Select Committee on Education and Employment Appendices to the Minutes of Evidence


APPENDIX 20

Memorandum from the Confederation of British Industry (CBI)

  1.  The CBI believes that it is in the interests of both society and business to tackle unfair age discrimination and the low levels of labour market participation amongst older workers. The pressure of an ageing population makes it all the more critical that the trend towards early exit from the labour market is not just stemmed, but reversed. Many groups have campaigned for age discrimination law as part of the solution to raising the employment rates amongst older workers. But employers' organisations, including the CBI, have argued that in practice, drafting workable legislation is extremely difficult.

  2.  Member companies are very concerned that the new EU Directive, which prohibits age discrimination, has not created that workable framework of law. The debate on age has not yet matured and there is no agreement on what kind of age-related employment practices should be considered fair or unfair. This lack of consensus is reflected in the opaque drafting of the Directive. In order to ensure that only "unfair" treatment on grounds of age is prohibited and that employers have legal certainty as to what that means, we believe that considerable preparatory work will be necessary before the Directive comes into force in the UK. The CBI therefore recommends that:

    —  the Government should develop a national debate on what type of age discriminatory practices should be considered unfair, as opposed to those practices which are justified by legitimate business factors;

    —  there should be full, early consultation on the draft implementing regulations;

    —  employers must be given proper guidance on what kind of employment practices will be considered illegal, with a long lead in time before the law comes into force in order to achieve widespread compliance.

  And given that legislation on its own may have little impact on the employment rates of older workers, we believe that Government policy should continue to focus on other barriers to participation, such as inflexible retirement rules and skills issues.

  3.  This paper addresses the key issues raised in the Committee's consultation. It sets out the CBI's views on:

    —  the causes of low participation rates amongst older workers;

    —  why age discrimination in the workplace, unlike other forms of discrimination, can often be justified;

    —  why age discrimination law could lead to legal uncertainty and high levels of litigation, whilst at the same time doing little to improve the job prospects of older workers;

    —  the steps the Government should take to ensure careful implementation of the Directive and to tackle other barriers to labour market participation facing older workers.

LOW PARTICIPATION RATES AMONGST OLDER WORKERS ARE A SERIOUS AND GROWING PROBLEM

  4.  The drop in employment rates for the over 50s has serious, negative consequences for individuals, employers and society as a whole. Although the proportion of older women in the workplace has increased, the employment rate for men and aged between 50 and 65 has fallen from 84.2 per cent in 1979 to 68.7 per cent in 2000. For the individual, involuntary withdrawal from the labour market may lead to poverty and low self-esteem. For business and the economy, the failure to develop or capitalise on the skills offered by older workers will damage businesses productivity and competitiveness. This loss is exacerbated at a time when the labour market is tight and where, in some areas, severe skills shortages have emerged. In turn, high numbers of older people out of work will put an unsustainable burden on the public purse in terms of the extra benefits paid out and lost taxes. With an ageing population and shrinking numbers of young people entering the labour market, it is all the more critical to address the long trend for early exit or early retirement.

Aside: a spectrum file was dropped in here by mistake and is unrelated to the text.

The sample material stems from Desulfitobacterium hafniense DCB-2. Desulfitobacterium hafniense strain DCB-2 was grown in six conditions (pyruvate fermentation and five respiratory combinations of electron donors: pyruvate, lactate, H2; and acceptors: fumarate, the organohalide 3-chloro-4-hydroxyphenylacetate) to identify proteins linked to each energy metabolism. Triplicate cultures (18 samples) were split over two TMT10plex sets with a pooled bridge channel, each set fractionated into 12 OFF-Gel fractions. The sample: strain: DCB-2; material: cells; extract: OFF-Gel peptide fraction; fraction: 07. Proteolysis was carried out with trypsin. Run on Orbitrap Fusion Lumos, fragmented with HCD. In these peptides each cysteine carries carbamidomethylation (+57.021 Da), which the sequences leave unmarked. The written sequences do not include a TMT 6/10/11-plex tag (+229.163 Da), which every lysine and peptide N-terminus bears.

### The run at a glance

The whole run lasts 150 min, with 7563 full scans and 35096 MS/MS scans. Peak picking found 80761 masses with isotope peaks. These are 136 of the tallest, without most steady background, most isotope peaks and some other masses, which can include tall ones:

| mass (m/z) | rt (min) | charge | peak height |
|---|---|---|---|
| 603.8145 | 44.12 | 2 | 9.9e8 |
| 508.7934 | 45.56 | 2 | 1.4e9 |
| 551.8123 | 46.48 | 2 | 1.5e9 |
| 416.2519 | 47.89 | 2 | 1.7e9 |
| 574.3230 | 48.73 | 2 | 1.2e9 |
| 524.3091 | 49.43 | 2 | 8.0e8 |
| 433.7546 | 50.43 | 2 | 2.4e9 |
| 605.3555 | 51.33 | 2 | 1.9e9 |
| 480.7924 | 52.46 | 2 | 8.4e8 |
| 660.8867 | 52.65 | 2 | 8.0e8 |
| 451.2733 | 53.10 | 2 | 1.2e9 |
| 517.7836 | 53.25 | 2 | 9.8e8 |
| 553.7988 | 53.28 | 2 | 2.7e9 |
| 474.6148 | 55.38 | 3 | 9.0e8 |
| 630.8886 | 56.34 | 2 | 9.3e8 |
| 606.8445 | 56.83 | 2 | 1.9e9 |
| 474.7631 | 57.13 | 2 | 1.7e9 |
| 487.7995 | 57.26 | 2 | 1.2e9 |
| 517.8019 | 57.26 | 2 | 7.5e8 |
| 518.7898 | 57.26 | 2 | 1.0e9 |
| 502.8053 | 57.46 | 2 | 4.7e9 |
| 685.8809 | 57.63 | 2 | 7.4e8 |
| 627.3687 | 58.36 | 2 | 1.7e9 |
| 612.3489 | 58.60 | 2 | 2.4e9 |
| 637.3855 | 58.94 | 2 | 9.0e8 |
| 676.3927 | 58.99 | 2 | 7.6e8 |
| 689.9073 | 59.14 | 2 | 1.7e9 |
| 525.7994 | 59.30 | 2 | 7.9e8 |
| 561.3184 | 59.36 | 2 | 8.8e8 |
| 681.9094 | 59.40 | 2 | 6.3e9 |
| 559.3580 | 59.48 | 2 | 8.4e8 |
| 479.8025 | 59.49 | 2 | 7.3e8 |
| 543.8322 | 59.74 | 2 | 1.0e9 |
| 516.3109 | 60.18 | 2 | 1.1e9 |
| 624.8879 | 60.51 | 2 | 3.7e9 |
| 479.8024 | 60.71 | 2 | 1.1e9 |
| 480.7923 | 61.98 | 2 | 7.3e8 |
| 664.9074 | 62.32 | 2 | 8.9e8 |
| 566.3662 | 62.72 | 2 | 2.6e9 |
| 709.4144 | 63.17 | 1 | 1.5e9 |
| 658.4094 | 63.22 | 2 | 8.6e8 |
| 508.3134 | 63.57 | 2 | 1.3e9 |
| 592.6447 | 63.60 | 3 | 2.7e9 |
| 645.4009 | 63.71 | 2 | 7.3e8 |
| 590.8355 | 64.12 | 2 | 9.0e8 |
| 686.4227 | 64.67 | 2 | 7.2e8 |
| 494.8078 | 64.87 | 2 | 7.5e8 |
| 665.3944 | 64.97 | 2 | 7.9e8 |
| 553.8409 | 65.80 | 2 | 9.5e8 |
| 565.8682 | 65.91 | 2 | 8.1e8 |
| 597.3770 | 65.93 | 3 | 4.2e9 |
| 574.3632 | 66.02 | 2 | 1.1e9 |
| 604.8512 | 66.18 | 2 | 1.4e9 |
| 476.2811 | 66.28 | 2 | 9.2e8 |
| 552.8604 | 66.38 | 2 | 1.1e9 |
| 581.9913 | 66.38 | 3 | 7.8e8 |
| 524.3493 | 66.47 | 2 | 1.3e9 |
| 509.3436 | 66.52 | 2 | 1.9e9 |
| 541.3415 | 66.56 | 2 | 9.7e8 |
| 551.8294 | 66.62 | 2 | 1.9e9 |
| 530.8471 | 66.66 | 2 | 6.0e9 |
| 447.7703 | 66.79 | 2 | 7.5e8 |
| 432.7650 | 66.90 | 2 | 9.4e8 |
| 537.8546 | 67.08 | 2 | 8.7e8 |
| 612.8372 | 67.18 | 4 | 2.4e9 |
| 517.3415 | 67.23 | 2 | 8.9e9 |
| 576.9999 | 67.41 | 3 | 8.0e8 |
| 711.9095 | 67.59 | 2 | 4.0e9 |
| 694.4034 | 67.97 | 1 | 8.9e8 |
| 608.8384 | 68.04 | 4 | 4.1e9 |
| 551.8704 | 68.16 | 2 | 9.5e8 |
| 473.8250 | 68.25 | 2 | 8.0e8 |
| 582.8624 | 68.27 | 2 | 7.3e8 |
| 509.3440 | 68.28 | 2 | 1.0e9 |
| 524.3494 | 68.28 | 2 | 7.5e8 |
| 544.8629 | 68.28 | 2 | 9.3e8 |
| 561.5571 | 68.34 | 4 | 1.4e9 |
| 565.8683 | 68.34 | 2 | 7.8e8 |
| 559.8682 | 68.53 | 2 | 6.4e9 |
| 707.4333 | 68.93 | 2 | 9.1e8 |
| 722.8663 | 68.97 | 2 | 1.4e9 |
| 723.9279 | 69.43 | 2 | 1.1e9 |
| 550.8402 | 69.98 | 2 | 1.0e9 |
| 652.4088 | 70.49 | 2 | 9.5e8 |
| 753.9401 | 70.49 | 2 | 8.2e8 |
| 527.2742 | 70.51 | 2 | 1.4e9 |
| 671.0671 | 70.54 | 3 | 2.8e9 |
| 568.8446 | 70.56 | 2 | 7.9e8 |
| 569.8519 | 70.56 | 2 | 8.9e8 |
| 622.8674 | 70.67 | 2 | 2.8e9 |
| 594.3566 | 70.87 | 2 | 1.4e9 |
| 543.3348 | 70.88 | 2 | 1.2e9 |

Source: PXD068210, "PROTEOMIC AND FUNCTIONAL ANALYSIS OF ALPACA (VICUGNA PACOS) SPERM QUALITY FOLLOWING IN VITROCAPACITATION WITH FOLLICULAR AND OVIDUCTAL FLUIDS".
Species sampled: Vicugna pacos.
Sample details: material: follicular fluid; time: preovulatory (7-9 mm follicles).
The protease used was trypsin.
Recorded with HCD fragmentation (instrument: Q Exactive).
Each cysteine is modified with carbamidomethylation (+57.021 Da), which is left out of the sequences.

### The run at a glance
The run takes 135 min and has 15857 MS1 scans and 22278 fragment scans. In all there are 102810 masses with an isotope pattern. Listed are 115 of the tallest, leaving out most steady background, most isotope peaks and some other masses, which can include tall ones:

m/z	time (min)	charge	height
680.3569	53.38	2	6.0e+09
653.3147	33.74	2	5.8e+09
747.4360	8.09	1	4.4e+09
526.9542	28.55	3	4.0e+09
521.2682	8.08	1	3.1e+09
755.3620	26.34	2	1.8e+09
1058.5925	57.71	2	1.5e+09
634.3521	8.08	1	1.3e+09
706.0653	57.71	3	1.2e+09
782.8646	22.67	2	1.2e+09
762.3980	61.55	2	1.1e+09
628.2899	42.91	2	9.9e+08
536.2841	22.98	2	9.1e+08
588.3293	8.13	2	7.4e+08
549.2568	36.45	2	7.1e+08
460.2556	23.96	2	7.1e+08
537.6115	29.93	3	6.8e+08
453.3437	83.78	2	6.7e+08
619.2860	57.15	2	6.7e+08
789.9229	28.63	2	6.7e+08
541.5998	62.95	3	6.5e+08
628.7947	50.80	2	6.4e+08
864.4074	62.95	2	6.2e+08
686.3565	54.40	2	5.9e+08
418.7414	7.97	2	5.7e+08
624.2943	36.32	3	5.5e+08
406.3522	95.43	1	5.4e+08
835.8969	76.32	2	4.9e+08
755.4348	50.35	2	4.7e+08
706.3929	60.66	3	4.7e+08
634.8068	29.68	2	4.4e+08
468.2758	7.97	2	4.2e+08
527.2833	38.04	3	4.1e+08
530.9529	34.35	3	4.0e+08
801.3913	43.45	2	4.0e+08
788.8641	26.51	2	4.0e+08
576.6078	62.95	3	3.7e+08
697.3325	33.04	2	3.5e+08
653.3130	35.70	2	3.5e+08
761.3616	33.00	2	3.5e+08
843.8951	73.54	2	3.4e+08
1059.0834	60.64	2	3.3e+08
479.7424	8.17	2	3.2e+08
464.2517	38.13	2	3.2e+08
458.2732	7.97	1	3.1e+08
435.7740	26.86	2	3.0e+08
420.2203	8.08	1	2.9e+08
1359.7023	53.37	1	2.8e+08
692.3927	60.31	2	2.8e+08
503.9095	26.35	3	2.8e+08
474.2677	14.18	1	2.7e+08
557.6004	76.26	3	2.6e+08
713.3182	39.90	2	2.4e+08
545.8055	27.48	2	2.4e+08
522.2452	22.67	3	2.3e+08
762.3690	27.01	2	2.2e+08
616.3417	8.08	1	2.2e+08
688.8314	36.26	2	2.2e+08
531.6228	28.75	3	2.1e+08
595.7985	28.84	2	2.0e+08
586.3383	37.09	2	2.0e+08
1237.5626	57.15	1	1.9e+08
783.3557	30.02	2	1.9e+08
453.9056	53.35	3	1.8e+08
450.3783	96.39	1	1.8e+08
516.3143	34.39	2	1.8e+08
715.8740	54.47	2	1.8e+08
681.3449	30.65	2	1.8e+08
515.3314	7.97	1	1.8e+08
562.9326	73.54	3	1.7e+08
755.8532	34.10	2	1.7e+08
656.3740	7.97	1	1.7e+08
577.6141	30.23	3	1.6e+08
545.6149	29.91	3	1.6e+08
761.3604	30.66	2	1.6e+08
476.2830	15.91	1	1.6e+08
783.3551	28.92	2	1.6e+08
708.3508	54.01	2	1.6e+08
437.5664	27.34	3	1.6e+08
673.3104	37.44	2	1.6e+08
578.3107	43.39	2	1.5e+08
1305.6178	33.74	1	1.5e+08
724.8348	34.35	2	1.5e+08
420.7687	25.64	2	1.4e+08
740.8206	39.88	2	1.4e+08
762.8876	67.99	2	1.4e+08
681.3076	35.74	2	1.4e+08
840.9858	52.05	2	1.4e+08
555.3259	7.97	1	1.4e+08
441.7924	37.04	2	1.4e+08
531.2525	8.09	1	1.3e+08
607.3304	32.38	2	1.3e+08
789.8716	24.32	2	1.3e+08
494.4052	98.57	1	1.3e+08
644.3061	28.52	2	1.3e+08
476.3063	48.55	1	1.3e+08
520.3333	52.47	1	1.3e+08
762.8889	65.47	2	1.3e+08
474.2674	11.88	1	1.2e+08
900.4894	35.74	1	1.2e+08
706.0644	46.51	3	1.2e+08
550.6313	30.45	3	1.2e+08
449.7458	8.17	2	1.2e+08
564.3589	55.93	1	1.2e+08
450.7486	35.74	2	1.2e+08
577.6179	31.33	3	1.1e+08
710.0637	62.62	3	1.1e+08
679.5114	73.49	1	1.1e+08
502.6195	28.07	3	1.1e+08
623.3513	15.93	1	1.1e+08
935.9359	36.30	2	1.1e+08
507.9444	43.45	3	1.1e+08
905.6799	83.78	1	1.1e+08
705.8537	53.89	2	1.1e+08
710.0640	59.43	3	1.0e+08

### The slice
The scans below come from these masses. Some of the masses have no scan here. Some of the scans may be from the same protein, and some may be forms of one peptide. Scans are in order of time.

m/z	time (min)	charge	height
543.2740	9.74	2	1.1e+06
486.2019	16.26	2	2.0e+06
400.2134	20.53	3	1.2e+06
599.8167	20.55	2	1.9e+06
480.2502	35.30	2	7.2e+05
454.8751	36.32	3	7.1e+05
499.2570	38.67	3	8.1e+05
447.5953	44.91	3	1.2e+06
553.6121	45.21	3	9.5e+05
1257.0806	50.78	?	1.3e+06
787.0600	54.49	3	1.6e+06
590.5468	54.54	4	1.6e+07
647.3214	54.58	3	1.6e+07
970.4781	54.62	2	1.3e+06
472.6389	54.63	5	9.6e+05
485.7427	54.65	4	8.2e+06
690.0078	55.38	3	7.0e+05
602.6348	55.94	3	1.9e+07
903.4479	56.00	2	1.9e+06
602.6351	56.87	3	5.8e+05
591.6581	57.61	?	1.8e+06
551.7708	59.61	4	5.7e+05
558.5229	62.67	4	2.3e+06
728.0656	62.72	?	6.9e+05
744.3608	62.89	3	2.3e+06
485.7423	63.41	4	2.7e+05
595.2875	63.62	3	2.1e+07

5.  There are a variety of causes of the low employment rates amongst the over 50s and policy responses need to be tailor-made to that effect. Wide-scale job losses following industrial and economic restructuring since the 1970s, in particular in manufacturing, mining and construction, have had a disproportionate impact on older, male workers. Although new job opportunities have been created, particularly in the service sector, many older workers have not benefited from these opportunities, either because the new jobs created are not in their locality or because individuals themselves do not have the relevant skills and experience. More than a quarter of older workers have no qualifications, compared to around 8 per cent of 20 to 29-year-olds and older people are far more likely to have literacy and numeracy problems.[31] This skills barrier is accentuated by the rapid pace of technological change and the high demand for ICT skills, which many older people have not acquired.

  6.  Whilst it is true that for some people early retirement may not have been a free choice, it is important to recognise that there is a group of older workers—around a third of all retirees—who do leave entirely voluntarily, trading off income for leisure.[32] With real incomes almost double what they were in 1970, coupled with the growth in occupational pension schemes, taking early retirement is an attractive, feasible option for many. Such a trend is likely to continue as society becomes increasingly affluent.